Since Goldfrapp’s 2003 album Black Cherry, Will Gregory and Alison Goldfrapp became associated not only with sassy, blistering glam-disco, but with strange, anthropomorphic visuals. Black Cherry pitted Goldfrapp’s sexy cabaret image up against photoshopped wolves’ heads. And Black Cherry was a wolves’ record, bearing fangs and showing stealth ferocity, not to mention a stunning, shiny coat. Supernature replaced the lupine imagery with that of peacocks, Ms. Goldfrapp shaking her tail feathers on the cover. Likewise, Supernature matched its choice of creature, it being a glamorous and showy affair, stunning in none-too-subtle ways.
On album four, Seventh Tree, Goldfrapp’s visual motif has been taken over by owls. The inside folds out to reveal Alison being embraced by a giant owl suit (presumably worn by Gregory, but that’s just a guess), while beneath the CD tray, there’s a sketch of an owl with an anatomically correct body (um…for a human). How the owl relates to Goldfrapp’s music may seem confusing at first, but the primary key lies in the first line of the `owl’ entry on Wikipedia, in that they are `solitary’ and `nocturnal.’ Seventh Tree is dark and insular music. Though spins of this album aren’t entirely out of the question in a social setting, it seems most comfortable and appropriate for lonesome nights, when lucidity begins to fade and you sink into a somber sort of dream world.
Much as the owl can rotate his head 180 degrees, Goldfrapp have made a similar move artistically, creating an album that faces a direction opposite that of their prior two vampy efforts. Seventh Tree is a prettier, softer album, composed of lullabies and subtler pop songs. There is no “Ooh La La” or “Strict Machine,” though that isn’t to say that there isn’t a fair share of exciting material. It just manifests in different forms, ones less prone to dancefloor slithers and flamboyant displays. Leadoff track “Clowns” is a gently fingerpicked lullaby with gorgeous string embellishments that sound something like Air’s more atmospheric work, and, in fact, sound much better than Air’s entire last album.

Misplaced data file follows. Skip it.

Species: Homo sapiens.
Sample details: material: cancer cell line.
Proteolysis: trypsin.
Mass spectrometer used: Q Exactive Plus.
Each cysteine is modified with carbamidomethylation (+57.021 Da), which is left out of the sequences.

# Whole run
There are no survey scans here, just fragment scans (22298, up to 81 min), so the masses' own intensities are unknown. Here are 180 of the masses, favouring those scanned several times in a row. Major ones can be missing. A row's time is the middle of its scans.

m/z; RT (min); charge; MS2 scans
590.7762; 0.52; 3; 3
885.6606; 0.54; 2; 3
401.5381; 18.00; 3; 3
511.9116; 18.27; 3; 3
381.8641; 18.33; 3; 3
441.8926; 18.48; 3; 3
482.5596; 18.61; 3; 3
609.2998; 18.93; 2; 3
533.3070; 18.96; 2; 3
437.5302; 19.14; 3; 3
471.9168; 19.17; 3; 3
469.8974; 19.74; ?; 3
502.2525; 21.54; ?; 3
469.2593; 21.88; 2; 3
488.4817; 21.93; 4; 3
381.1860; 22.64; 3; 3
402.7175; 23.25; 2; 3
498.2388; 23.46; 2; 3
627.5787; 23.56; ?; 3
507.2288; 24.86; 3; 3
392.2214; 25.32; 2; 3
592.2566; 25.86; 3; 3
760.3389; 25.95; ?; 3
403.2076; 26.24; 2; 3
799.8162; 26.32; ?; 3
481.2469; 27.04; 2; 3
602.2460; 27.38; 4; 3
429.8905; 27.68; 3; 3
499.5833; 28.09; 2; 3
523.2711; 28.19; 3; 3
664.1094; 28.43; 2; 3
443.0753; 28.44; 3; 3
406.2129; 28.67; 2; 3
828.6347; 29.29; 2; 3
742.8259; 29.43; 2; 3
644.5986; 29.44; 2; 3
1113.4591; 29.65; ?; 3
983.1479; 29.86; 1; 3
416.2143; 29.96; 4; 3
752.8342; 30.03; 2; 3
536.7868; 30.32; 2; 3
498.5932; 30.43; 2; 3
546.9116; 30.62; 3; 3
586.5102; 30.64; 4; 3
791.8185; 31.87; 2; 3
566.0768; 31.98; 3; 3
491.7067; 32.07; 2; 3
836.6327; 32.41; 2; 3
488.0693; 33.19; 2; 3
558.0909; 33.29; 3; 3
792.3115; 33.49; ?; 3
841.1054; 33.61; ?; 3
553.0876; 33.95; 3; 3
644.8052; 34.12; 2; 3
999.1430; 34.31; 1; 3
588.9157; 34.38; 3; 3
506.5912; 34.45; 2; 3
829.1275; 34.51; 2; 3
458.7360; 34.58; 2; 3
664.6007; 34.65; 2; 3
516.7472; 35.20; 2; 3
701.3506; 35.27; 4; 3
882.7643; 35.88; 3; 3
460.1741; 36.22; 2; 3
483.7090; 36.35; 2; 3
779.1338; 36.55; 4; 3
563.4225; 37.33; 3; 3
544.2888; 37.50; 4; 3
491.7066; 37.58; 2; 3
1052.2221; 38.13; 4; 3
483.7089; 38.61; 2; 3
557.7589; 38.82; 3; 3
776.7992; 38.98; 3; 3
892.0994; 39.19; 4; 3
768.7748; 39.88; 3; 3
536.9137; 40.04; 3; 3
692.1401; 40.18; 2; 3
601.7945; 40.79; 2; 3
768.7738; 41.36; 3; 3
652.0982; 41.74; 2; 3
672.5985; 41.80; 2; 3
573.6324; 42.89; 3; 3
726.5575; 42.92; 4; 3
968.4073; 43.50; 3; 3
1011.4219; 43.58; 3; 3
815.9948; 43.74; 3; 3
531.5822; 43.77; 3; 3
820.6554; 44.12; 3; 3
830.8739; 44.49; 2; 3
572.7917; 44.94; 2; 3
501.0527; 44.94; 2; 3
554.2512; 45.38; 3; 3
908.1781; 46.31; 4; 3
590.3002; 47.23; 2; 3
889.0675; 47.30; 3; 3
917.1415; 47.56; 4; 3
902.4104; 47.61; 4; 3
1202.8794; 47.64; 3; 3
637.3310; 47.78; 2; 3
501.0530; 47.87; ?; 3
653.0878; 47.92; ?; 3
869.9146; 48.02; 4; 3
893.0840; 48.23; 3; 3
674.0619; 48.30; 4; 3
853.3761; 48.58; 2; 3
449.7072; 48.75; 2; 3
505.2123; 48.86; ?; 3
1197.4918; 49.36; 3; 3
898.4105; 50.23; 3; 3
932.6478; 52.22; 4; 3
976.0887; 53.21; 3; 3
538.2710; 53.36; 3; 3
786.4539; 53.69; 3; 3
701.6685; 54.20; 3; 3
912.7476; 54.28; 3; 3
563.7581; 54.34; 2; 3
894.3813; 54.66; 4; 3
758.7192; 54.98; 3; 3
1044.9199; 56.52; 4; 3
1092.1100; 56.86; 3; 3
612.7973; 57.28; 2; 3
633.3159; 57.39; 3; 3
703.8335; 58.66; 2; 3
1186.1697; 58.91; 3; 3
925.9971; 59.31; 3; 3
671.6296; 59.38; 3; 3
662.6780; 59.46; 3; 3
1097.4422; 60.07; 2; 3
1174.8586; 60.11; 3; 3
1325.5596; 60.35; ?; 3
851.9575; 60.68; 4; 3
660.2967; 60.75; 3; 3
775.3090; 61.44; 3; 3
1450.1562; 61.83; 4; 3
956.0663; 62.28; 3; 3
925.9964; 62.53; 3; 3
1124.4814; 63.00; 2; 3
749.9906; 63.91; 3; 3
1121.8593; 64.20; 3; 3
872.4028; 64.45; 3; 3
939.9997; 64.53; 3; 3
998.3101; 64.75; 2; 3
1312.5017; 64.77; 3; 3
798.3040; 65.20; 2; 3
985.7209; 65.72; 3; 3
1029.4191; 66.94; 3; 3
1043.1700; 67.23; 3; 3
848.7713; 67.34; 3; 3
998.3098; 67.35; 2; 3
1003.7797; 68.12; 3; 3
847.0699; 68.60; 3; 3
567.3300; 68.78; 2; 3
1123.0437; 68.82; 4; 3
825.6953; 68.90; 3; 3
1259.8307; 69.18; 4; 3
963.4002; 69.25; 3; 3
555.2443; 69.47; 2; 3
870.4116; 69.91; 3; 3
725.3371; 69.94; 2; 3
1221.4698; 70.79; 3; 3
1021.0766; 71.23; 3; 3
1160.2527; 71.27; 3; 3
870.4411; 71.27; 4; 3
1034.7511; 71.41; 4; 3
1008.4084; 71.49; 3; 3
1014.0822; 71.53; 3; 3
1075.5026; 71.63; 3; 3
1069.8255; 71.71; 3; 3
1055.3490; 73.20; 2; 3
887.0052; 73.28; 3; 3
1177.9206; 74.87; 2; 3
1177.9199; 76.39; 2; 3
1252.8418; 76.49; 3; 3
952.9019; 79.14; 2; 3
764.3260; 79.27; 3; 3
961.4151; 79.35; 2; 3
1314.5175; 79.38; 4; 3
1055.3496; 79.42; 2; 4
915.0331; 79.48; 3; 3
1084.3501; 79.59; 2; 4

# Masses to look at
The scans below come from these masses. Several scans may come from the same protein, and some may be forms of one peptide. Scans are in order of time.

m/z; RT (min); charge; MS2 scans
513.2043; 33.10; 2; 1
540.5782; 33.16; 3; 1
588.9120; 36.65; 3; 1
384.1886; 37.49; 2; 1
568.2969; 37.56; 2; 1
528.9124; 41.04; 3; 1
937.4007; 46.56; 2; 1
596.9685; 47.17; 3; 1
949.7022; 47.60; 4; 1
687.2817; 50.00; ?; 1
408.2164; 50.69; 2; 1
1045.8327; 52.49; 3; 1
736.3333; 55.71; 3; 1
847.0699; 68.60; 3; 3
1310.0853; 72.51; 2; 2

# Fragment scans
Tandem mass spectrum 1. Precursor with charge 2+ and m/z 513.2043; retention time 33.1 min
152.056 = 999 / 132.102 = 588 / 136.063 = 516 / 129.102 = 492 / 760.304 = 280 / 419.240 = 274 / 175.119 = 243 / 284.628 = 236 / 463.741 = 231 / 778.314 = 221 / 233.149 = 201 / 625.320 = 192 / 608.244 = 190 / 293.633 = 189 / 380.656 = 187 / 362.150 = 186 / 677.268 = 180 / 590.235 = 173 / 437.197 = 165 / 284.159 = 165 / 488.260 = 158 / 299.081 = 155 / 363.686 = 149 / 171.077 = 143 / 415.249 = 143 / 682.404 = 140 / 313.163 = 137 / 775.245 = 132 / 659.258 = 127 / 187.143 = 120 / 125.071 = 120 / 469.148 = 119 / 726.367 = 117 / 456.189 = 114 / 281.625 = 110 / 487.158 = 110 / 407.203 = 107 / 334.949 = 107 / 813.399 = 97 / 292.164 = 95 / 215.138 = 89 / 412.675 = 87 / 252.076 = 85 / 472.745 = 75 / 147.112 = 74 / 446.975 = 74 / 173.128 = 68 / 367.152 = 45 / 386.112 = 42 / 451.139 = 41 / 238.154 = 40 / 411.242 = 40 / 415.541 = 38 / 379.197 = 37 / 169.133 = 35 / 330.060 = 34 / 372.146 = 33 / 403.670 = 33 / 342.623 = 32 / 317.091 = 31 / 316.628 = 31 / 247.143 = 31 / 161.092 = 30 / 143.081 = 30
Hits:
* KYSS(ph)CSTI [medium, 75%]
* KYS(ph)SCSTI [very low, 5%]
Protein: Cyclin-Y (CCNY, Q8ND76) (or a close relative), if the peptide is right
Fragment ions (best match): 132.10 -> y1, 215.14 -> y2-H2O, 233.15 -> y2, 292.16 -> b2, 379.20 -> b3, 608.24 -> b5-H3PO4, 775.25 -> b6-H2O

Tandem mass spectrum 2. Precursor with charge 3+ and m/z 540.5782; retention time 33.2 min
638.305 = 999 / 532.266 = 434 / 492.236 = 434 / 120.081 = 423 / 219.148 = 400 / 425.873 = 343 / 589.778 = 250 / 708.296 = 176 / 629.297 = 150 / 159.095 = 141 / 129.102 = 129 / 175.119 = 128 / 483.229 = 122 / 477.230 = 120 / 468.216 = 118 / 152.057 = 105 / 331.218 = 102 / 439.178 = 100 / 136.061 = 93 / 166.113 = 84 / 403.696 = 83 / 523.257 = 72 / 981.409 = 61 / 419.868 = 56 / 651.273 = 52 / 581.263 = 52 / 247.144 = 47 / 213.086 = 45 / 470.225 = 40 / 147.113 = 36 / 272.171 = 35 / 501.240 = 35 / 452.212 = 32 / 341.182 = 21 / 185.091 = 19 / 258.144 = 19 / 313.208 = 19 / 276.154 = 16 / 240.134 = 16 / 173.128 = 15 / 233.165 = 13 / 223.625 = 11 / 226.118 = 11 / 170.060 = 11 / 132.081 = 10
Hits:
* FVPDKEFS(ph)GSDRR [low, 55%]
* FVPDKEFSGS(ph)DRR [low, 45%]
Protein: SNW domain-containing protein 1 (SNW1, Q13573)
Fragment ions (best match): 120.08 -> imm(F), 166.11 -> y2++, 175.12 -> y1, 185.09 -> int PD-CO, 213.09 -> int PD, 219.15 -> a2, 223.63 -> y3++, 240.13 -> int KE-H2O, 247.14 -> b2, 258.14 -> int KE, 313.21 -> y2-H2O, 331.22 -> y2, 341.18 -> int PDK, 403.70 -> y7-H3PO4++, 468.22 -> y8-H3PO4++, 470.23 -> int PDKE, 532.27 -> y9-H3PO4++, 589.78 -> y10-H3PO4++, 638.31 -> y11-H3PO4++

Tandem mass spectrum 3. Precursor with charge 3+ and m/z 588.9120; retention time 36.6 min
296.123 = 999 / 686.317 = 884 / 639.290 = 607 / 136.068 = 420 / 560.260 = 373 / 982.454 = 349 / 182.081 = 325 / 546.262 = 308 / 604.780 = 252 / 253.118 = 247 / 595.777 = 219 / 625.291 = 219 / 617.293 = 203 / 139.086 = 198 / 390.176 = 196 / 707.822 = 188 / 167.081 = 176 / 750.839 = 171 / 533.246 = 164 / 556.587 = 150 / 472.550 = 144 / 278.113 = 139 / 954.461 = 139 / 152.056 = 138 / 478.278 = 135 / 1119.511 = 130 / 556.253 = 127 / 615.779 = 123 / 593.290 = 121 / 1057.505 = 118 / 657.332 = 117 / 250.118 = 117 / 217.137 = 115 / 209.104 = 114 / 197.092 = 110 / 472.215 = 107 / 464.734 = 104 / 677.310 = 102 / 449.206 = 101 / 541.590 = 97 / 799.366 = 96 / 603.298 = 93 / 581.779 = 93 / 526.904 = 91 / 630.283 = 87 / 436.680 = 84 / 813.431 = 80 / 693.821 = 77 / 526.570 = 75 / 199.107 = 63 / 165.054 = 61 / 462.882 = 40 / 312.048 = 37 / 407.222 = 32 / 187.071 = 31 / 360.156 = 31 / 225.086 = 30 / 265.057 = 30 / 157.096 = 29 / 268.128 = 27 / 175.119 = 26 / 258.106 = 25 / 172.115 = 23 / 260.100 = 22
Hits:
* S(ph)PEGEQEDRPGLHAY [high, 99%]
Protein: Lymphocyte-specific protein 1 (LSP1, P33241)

“Little Bird” is a bit more energetic, but still ethereal and slight, with backward electronic sounds driving its chorus. A slight link to Goldfrapp’s previous albums emerges in “Happiness,” which has a beautiful electronic, Beatlesque bounce to it, with Alison’s refrain of “how’d you get to be happiness” sounding absolutely irresistible, not to mention catchy as hell. Lead single “A&E” is a bit of blissful lite pop that, while lacking the muscle of previous singles, is quite gorgeous. Most unexpected, and quite thrilling for that matter, is the Gainsbourg pastiche “Cologne Cerrone Houdini,” its strings and super cool bassline strutting like an ’08 update of “Cargo Culte.”
The other thing about owls is that they’re often associated with wisdom, so it’s only fitting that Goldfrapp hand in a more `mature’ album, at least by cliché rock critic standards. Supernature was a mature album as well, just filtered through less than subtle come-ons and raunchy synths. In this case, they’ve settled into a dreamy, beautiful realm that’s far, far different than what we’ve heard before, yet alluring and pleasant all the same.
Jeff Terich is the founder and editor of Treble. He's been writing about music for 20 years and has been published at American Songwriter, Bandcamp Daily, Reverb, Spin, Stereogum, uDiscoverMusic, VinylMePlease and some others that he's forgetting right now. He's still not tired of it.